Right in the middle of Shoreditch, right off Curtain Rd, in a little alleyway behind Hewett St, behind doors that could perfectly belong to a backstreet car hand wash, just signalled by a handmade cardboard and white chalk: Urban Masters, organised by The Opera Gallery. Quite an interesting offset from the usual white wall gallery but in the shape and form of what street art is: something more warehouse-y, in an old Victorian Factory. 13 Hearn Street.
To warm up, a classic 80s tag in blue and green neon by Risk.
One of my favourites pieces from the exhibition was actually right at the entrance. Remarkable in its bright magenta background, there it was: a portrait of Chairman Mao made out of more than 9000 plastic soldiers, by Joe Black. Brilliant.
And right next to Mao, there it was ROA, with his usual animal pieces and bit à la Gunther Von Hagens, showing the internal bits of the dog (titled Canis), and a hint of anatomy class for kids. Brilliant as usual, bone included.
Kan was also there, with his puntillistic approach to emulate Warhol's signature pieces. Made with markers.
Interesting dynamic piece by the German Mentalgassi, consisting on the parallel slates of a fence: different angles, two different pieces, or nothing, depending on the perspective. It reminded me of the very famous garage door on Curtain Road that showcases the pieces with the same concept of different angles.
Love, Crash and Burn by Zevs. It reminded me of thehuge crashed car at the Sunday Upmarket.
And yes, before anybody asks, Bansky was also invited to the party, but in my opinion, his piece did not bring much to the table. So was Blek Le Rat, but still, the Parisian is not my cup of tea anyway. Bleh, let's move on.
And the night was all about the portraits. Shall we call this piece 'Portrait of Picasso with an Oomph'? Because everything looked pretty normal from afar, but the close up look was another story. Also by Joe Black, and definitely an artist I am going to keep following.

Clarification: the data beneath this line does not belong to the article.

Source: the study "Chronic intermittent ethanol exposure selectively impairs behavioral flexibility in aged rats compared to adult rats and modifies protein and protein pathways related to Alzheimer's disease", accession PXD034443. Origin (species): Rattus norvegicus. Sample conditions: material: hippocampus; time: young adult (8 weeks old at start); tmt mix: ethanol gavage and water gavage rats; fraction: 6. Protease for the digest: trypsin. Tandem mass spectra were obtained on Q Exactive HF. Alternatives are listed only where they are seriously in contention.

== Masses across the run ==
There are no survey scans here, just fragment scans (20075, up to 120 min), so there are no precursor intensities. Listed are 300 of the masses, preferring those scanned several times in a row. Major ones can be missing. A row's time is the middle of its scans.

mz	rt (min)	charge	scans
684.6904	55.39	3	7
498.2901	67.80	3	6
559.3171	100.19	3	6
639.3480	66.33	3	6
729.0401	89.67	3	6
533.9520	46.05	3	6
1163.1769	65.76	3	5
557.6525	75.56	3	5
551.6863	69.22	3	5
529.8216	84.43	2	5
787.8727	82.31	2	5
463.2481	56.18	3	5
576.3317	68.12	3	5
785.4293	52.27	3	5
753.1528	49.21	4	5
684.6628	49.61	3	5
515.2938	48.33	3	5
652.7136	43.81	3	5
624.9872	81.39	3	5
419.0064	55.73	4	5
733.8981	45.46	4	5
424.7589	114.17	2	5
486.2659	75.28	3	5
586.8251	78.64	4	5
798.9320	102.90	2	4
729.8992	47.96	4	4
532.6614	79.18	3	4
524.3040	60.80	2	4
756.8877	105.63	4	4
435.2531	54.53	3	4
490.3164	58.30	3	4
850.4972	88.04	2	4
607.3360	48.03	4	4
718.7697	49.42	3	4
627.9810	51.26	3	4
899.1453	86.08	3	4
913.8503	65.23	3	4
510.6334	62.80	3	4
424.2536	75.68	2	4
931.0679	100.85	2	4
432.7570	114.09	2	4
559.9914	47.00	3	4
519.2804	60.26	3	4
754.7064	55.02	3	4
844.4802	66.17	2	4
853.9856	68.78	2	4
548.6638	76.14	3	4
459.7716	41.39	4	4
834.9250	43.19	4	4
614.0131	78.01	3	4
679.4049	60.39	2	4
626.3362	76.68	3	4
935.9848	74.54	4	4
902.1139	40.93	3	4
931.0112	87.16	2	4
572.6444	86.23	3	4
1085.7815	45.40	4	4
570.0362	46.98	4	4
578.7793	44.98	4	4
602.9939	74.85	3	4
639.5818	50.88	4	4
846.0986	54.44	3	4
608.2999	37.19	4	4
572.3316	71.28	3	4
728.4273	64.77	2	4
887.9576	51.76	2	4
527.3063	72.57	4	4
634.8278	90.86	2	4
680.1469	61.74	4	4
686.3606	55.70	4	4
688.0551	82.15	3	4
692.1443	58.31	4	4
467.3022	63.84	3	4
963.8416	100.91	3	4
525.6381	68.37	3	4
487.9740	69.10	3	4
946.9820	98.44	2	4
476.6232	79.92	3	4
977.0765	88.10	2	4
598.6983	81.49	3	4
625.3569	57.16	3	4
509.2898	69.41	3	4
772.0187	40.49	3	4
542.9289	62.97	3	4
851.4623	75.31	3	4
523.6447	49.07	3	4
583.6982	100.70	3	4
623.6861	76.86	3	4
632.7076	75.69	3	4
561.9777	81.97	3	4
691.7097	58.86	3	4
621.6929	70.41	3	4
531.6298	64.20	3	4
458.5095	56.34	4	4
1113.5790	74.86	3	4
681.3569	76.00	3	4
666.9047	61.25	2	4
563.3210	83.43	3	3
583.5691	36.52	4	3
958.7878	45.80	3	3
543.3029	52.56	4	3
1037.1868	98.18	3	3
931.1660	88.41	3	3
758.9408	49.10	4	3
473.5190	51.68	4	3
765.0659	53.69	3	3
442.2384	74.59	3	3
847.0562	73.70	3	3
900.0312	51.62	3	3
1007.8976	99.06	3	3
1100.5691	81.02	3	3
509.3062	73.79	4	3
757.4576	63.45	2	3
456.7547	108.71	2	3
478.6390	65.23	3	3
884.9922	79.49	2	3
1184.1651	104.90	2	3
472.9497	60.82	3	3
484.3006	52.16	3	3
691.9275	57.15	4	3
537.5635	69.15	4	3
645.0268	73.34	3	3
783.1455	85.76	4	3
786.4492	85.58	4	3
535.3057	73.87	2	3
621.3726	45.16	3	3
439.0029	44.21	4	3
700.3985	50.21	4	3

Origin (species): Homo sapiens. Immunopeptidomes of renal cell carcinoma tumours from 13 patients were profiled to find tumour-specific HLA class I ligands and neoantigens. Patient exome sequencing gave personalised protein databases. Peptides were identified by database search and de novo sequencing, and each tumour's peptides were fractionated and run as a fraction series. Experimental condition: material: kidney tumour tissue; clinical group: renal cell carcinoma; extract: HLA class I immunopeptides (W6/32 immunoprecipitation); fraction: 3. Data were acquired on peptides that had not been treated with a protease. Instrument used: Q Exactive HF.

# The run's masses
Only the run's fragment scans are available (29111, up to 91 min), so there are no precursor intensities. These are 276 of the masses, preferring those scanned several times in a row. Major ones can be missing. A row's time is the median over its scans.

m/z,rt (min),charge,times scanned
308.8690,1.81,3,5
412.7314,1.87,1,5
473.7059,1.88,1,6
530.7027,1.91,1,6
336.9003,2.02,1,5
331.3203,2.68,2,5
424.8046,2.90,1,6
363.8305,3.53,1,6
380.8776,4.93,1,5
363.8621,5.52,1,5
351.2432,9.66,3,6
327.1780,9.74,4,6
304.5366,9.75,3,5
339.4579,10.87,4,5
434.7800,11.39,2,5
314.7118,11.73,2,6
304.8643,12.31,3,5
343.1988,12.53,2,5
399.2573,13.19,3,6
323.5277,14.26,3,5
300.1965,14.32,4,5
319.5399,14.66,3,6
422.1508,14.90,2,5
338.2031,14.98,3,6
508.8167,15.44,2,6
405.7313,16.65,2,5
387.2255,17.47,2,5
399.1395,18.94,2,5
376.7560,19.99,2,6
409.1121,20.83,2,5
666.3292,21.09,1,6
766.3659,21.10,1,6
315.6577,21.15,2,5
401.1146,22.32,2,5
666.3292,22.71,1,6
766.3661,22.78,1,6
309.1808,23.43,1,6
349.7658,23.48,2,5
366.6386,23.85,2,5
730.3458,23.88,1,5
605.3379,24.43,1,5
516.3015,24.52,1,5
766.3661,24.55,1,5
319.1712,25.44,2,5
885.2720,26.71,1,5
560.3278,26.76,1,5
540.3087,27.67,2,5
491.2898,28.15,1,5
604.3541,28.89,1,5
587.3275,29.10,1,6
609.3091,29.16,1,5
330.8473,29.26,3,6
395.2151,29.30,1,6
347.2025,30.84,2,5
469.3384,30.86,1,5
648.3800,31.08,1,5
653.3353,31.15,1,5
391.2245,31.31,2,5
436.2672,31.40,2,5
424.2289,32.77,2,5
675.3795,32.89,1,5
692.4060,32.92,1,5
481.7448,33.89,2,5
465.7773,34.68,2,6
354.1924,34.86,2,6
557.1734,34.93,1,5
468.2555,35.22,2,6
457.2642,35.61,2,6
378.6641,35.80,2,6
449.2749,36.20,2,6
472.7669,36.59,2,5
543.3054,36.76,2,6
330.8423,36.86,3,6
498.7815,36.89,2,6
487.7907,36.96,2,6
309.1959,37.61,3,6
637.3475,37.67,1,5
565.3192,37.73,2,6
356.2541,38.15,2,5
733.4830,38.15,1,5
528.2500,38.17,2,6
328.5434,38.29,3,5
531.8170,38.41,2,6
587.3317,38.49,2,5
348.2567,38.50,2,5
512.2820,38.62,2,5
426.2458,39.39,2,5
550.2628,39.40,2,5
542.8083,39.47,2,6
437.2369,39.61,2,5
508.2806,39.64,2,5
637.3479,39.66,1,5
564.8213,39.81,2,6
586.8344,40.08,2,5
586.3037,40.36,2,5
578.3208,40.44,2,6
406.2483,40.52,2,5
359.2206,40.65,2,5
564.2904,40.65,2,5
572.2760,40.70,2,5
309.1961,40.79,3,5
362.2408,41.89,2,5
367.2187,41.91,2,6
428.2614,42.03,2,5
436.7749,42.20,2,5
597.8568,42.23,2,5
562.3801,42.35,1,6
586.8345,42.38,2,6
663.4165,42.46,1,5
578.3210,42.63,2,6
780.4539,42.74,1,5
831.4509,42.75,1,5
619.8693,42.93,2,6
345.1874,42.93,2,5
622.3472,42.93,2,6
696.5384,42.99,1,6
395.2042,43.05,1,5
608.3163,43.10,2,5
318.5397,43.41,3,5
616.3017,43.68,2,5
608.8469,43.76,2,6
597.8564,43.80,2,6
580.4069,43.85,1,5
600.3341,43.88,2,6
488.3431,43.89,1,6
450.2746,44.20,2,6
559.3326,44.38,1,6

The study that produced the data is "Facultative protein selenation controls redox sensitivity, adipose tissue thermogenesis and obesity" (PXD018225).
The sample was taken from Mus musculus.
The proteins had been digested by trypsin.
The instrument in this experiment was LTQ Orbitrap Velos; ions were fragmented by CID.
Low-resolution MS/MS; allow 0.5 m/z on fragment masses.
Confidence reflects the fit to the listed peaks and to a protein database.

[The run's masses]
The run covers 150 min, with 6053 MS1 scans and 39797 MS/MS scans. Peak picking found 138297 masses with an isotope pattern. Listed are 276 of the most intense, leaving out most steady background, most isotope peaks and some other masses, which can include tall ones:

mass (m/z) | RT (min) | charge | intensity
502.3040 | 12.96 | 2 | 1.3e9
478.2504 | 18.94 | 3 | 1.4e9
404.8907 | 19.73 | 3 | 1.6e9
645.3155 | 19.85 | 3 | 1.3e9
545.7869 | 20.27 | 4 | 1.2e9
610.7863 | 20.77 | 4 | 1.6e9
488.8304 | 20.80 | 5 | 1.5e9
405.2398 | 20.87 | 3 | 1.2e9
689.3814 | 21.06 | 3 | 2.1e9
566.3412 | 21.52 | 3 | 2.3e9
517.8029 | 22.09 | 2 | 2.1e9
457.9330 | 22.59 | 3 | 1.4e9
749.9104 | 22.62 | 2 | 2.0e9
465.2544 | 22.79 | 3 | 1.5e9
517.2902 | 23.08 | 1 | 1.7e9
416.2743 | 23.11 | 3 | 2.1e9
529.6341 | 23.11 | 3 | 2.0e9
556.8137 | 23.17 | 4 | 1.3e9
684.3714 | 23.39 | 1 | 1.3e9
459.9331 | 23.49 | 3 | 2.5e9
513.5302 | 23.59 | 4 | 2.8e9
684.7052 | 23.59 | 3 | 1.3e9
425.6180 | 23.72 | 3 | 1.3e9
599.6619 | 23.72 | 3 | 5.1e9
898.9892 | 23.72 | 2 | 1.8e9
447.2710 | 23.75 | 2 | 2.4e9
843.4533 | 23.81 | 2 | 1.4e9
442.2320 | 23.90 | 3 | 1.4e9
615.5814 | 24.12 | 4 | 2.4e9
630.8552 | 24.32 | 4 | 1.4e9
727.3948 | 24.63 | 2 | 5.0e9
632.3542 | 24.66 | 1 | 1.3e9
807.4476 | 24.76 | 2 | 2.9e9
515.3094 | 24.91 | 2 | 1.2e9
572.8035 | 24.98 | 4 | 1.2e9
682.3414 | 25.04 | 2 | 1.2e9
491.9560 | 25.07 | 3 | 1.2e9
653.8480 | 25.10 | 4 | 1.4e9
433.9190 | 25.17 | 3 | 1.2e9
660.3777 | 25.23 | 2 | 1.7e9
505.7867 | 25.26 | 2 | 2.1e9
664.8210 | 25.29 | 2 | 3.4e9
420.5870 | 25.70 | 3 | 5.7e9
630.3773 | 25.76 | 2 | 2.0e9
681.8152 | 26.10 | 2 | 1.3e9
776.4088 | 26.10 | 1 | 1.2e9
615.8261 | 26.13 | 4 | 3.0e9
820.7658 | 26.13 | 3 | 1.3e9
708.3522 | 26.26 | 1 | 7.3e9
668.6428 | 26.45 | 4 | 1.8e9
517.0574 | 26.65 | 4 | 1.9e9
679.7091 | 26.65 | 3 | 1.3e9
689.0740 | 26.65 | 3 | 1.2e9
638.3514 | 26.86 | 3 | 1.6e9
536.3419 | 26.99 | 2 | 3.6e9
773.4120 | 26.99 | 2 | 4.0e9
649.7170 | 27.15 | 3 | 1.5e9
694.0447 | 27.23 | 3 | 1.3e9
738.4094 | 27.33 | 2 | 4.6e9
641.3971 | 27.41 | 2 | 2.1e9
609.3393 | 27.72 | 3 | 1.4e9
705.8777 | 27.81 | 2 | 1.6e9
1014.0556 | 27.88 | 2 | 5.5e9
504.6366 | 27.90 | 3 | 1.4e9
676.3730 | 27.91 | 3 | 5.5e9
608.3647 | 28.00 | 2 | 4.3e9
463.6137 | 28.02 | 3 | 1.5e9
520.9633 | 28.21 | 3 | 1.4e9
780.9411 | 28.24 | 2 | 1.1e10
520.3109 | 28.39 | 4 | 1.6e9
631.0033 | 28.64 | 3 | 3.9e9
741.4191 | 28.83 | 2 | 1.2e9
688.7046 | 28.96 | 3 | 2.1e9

Badges, definitely not suitable for work.
The brilliant Colombian Stinkfish was also there in the house to showcase his art. He just left discrete piece in wood and black ink, shy in comparison with his usual colourful pieces that we are used to see, but still terrific. Powerful. One of my favourites.
Nick Gentry, new for me, gambled for the portrait again, taken me back to childhood, given a far more functional use to the loathed floppy disks. It was quite entertaining to spot the programs on the labels. Actually a Londoner: Social art from the obsolete, that's what his biography says.
Piece on wood by ZeZão.
More Graphical and sober was ---- with the use of nails and string, which by the way, reminded me of the London-based artist Perspicere, who uses a similar technique. Good stuff.
The exhibition was starting to be a retrospective thing, a return to my childhood in terms of the materials used by the artists: string, floppy disks, markers, and now painted toy trains, by Gris1.
A reinterpretation of Picasso's masterpiece Guernica by Ron English. Still dramatic, but in another different tone. Cowgirl Guernica.
David Shillinglaw. Impressive too.
The very famous around East London streets C215 didn't want to miss the opportunity to hang one of his pieces in a disused road sign.
Free, exciting and sufficient. A good wrap up for all the Street Art that has been blooming around on the last year.
We want more.
Masters indeed. This was a good lecture.